Even before any lifting operations take place the overall vessel motions of the barge can be reduced by optimizing the heading. The information on the surface waves gathered by the WavePredictor can be used to forecast vessel motions for all possible headings in the given wave conditions. This allows the barge operator to choose the optimal heading for any given sea state. This works both for sea waves, swell waves and for situation where both have a significant impact on the vessel motions.
Approach Operability Study
Typically, marine operations can only be carried out up to a certain sea state, otherwise the dynamic responses of the vessel may become too large to satisfy the safety requirements. Setting this limit in terms of significant wave height (Hs) only, is widely used in the industry. However, for a floating vessel like a barge, other parameters such as the peak period (Tp) and wave direction (μ) or vessel heading, should also be considered. And it will be the motion responses of the vessel that will determine if it is safe to work, not necessarily driven only by the Hs.
Therefore, our approach is to derive the allowable sea states using response-based limiting criteria. For example, we can determine a maximum allowable heave amplitude and heave speed of the rigging point of a tower section and translate this into allowable sea states, described as a Hs & Tp plot for multiple headings. After obtaining the allowable sea states we can calculate the operability using long term hindcast data of the weather conditions of the applicable installation site. These operability analyses can be done both for only one activity (e.g. the offshore lift of a tower section) as well as for a complete project comprising of a series of sequential activities (e.g. the installation of 62 complete WTGs). From now on we will refer to “Project Weather Downtime analysis” for the simulation of the complete project, and “workability analysis” for the simulation of 1 activity only. Please also see the flow diagram below.
For both these type of analyses in this study, the governing offshore lift case in terms of motions is considered, being the stern most tower section with a height of 31m.
Workability Analysis Results
As a first step we have performed a workability analysis the Vineyard lease area. For this analysis we assume the utilization of the complete concept, thus a DP2 ADAPT barge combined with the inline Active Heave Compensation system(i-AHC), quick release seafastening, remote rigging and WavePredictor technology.
The workability for this integrated concept, will be compared with that of a regular DP2 barge and a regular Non-DP barge in beam seas. For a summary of the results see table below.
Summary of results Workability Analysis
|Fully integrated concept: ADAPT DP2+i-AHC+WP+smart tooling||Regular DP barge only||Regular barge (in beam seas)|
|Yearly Workability [%]||91.3%||53.1%||9%|
The results for the integrated concept are promising, for the offshore lift of the governing tower section an increase in workability of 35% to 50% is achievable using the full concept (ADAPT DP2 + i-AHC +WP), versus a standard DP barge2. Also see figure below.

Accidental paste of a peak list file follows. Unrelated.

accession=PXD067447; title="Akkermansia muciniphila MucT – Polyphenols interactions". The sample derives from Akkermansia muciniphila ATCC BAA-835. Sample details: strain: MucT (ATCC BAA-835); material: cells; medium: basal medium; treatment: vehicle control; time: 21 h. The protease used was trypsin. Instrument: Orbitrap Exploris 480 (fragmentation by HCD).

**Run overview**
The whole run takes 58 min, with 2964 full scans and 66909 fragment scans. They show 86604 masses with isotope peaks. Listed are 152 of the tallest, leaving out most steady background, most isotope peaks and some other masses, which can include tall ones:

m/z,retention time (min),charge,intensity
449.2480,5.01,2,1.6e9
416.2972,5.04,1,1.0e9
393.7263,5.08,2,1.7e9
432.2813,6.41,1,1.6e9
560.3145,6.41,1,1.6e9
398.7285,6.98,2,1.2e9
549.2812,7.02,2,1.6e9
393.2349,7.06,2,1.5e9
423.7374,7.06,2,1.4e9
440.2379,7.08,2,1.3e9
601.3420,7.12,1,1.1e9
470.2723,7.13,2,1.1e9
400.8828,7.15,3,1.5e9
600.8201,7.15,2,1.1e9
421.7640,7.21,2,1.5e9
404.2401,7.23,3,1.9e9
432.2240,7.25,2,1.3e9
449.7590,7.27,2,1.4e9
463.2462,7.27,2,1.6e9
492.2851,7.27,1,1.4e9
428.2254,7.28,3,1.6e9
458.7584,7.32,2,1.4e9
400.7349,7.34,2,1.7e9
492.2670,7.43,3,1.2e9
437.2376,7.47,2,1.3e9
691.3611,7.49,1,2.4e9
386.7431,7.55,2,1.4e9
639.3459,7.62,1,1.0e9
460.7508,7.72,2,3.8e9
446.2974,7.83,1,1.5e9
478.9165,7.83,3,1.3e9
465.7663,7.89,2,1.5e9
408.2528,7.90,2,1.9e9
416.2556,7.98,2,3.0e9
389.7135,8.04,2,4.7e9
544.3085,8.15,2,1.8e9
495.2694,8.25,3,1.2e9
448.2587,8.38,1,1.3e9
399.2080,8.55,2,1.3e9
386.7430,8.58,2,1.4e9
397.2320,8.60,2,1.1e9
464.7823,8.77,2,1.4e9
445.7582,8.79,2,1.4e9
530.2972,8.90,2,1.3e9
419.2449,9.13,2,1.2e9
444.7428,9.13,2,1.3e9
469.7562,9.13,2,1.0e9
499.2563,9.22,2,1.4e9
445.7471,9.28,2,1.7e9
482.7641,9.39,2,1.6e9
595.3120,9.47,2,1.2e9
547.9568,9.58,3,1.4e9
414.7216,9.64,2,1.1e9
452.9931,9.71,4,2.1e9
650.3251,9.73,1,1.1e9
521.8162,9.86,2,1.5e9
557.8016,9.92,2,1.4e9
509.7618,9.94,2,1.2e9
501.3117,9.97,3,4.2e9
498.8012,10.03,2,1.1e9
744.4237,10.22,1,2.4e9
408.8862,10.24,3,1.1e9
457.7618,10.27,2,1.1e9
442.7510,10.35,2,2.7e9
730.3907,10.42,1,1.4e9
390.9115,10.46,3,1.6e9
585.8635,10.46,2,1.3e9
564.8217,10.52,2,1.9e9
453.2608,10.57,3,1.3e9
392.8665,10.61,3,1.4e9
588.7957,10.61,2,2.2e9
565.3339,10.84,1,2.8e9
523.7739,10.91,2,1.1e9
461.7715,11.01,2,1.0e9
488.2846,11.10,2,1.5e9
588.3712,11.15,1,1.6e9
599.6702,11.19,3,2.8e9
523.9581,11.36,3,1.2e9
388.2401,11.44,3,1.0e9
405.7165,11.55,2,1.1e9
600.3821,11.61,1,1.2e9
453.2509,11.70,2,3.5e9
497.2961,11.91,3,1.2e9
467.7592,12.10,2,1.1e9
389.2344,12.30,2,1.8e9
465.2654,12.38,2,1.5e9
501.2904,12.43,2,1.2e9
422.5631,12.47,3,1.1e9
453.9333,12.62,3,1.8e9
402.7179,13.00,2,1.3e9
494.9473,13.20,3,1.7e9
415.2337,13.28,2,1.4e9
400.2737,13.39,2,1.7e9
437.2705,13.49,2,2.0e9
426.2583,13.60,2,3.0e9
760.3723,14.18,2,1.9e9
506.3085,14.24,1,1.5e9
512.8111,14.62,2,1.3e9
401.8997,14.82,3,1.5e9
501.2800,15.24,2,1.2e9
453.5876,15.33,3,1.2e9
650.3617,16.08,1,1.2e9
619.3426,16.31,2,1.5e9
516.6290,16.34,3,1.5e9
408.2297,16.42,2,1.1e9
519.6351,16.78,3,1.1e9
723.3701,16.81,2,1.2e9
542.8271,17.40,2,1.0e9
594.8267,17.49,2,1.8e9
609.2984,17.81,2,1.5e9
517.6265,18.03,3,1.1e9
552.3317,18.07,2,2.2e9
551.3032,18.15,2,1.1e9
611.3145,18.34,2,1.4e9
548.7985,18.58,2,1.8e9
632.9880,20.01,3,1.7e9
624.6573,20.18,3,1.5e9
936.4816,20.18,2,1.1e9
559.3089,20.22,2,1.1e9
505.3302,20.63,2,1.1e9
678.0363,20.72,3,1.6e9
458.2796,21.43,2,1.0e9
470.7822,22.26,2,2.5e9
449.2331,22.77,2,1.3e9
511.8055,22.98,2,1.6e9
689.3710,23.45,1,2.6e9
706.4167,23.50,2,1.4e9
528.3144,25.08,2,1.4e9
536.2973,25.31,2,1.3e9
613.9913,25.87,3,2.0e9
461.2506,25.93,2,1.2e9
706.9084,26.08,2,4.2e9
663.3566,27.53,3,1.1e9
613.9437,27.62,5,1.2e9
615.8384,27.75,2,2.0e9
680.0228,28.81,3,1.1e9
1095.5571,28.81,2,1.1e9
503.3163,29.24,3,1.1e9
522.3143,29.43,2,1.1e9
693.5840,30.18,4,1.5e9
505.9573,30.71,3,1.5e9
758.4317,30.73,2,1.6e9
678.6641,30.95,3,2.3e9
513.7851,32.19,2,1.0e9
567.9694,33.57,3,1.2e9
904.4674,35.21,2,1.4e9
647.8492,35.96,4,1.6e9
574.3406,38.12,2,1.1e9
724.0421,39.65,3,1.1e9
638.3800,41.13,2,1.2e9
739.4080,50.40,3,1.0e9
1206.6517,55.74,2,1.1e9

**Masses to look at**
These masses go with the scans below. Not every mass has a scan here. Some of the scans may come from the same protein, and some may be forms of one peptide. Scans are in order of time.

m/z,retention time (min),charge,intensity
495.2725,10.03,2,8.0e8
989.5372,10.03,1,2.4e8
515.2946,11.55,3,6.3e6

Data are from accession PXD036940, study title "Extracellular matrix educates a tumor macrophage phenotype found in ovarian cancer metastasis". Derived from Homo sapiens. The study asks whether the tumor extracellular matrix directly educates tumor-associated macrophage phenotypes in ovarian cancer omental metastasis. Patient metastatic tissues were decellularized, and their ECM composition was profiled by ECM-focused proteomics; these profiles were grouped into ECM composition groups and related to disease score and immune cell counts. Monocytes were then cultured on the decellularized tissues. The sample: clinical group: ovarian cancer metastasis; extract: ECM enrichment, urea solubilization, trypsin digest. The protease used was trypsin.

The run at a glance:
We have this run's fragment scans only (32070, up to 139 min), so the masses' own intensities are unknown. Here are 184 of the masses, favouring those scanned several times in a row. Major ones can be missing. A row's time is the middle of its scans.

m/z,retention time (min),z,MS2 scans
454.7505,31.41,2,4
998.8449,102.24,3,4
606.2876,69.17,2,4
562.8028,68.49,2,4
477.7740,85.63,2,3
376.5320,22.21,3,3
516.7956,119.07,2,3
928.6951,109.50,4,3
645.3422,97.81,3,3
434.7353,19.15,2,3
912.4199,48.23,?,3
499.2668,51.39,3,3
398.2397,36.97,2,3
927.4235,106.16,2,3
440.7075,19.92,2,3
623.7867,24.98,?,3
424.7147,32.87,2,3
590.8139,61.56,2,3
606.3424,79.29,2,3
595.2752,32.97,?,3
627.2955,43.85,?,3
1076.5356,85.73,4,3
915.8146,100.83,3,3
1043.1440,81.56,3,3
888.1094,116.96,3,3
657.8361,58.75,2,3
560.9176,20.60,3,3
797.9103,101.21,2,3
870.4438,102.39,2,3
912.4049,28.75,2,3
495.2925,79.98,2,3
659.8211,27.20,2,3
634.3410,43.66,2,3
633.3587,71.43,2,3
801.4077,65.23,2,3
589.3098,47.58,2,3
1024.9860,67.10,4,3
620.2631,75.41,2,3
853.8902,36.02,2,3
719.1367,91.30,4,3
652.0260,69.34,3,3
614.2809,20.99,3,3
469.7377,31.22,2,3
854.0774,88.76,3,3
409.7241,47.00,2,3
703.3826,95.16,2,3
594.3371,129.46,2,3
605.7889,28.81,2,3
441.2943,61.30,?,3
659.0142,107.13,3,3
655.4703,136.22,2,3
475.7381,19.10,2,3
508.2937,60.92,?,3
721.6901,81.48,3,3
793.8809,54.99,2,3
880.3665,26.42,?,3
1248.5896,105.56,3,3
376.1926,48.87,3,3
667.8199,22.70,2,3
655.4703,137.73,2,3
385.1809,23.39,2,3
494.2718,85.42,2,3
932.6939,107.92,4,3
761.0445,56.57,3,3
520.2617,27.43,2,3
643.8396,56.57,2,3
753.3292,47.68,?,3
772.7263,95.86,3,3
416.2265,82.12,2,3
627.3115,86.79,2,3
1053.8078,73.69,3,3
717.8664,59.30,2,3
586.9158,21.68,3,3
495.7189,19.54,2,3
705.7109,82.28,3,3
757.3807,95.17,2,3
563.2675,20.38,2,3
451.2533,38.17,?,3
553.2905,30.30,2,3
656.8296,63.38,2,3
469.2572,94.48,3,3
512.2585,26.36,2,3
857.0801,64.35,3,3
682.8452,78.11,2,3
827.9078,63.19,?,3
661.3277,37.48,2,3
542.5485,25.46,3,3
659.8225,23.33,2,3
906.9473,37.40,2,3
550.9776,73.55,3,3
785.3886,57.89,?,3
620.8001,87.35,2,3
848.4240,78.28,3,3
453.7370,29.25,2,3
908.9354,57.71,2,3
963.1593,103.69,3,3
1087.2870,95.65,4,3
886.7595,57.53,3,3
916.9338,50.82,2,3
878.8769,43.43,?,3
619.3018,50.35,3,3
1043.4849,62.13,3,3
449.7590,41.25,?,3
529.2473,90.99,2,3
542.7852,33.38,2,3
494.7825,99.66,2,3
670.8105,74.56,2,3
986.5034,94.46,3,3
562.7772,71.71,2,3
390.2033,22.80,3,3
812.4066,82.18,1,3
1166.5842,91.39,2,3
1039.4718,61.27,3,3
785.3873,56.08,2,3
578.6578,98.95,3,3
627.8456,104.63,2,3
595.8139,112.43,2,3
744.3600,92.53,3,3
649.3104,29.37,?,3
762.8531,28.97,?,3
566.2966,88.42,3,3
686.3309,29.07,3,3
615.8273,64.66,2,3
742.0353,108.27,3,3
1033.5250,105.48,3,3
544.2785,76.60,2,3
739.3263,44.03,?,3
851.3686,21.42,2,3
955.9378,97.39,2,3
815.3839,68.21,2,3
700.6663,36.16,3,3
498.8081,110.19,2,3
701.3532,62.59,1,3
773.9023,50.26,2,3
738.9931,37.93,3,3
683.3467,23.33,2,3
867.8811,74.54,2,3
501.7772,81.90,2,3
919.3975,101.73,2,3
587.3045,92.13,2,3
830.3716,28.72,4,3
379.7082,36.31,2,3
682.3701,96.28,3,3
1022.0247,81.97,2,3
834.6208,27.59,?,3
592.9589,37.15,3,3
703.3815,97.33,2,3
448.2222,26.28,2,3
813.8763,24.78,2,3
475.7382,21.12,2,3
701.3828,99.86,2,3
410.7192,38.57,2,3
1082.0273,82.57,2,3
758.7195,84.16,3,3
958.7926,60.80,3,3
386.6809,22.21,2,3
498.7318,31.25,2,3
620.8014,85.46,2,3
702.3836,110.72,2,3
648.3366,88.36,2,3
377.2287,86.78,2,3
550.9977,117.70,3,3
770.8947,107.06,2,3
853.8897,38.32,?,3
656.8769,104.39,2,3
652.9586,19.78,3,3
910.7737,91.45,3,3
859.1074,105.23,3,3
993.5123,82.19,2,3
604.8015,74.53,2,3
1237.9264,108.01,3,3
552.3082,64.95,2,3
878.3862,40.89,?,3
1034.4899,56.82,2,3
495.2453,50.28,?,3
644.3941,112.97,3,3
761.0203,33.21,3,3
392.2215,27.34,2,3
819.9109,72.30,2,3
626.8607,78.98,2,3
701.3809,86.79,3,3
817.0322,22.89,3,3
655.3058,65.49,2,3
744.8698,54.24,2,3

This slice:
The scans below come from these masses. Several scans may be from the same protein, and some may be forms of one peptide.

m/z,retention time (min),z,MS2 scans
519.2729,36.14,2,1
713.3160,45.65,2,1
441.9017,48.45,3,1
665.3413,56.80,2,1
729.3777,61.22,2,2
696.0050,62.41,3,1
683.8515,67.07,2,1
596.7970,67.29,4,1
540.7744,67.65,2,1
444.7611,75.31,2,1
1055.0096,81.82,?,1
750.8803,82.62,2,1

An increase in workability of 35% to 50% is achievable using the full concept (ADAPT DP2 + i-AHC +WP), versus a standard DP barge
Please note that the results for the combined concept (ADAPT DP2 + i-AHC + WP) are based on the actual (vertical) response-based limits of the i-AHC tool, meaning that the load will be fully compensated all time4.
To appreciate the full benefit of the ADAPT barge one should compare fully integrated solution against the case of using a regular “dumb” barge that cannot weathervane. To illustrate the significance of the weathervane capabilities of the ADAPT barge, the workability is plotted for a ‘regular’ non-DP barge in beam seas (90 degrees) versus the workability of the weathervaning ADAPT barge in head seas,
The main reason for the big difference in workability between the non-DP barge and the ADAPT barge is that, when moving into beam seas, the horizontal motions and velocities become governing (over the compensated, vertical motions). The motions can be significantly reduced by choosing an optimal heading with the barge (as indicated by the WavePredictor). Something that is possible with the ADAPT barge because of its DP capabilities.
Project Weather Downtime analysis results
To get an idea of what this increase in workability would mean for a complete project we also performed some basic Weather Downtime Analyses for a fictive project where we compare the results of the full integrated concept versus a ‘regular’ DP2 barge and a ‘dumb’ barge in beam seas. The comparison will be in terms of the P50 monthly uptime percentage, the P50 project duration and the top 3 of the most limiting activities in terms of downtime. For this analysis again the Vineyard hindcast weather data is used and the project is assumed to comprise the installation of 62 WTGs.
For this analysis also the results look promising. From the summary tables below, it can be concluded that using the full integrated concept (ADAPT barge + i-AHC + WP) versus a regular (DP) barge (without heave Compensation) could lead to a significant increase in uptime of the WTIV, bringing down the project duration by months.
Summary of results Weather Downtime Analyses
|Full integrated concept (ADAPT+i-AHC+WP)5||Regular DP barge (no i-AHC or WP)6||Regular non-DP barge (in beam seas)7|
|P50 Project duration [days]||174||317||777|
|Most limiting activity||WTIV Jacking down||Blade rack lift from barge||Blade rack lift from barge|
|2nd most limiting activity||WTIV Pre-loading & Jacking Up||WTIV Pre-loading & Jacking Up||Nacelle lift from barge|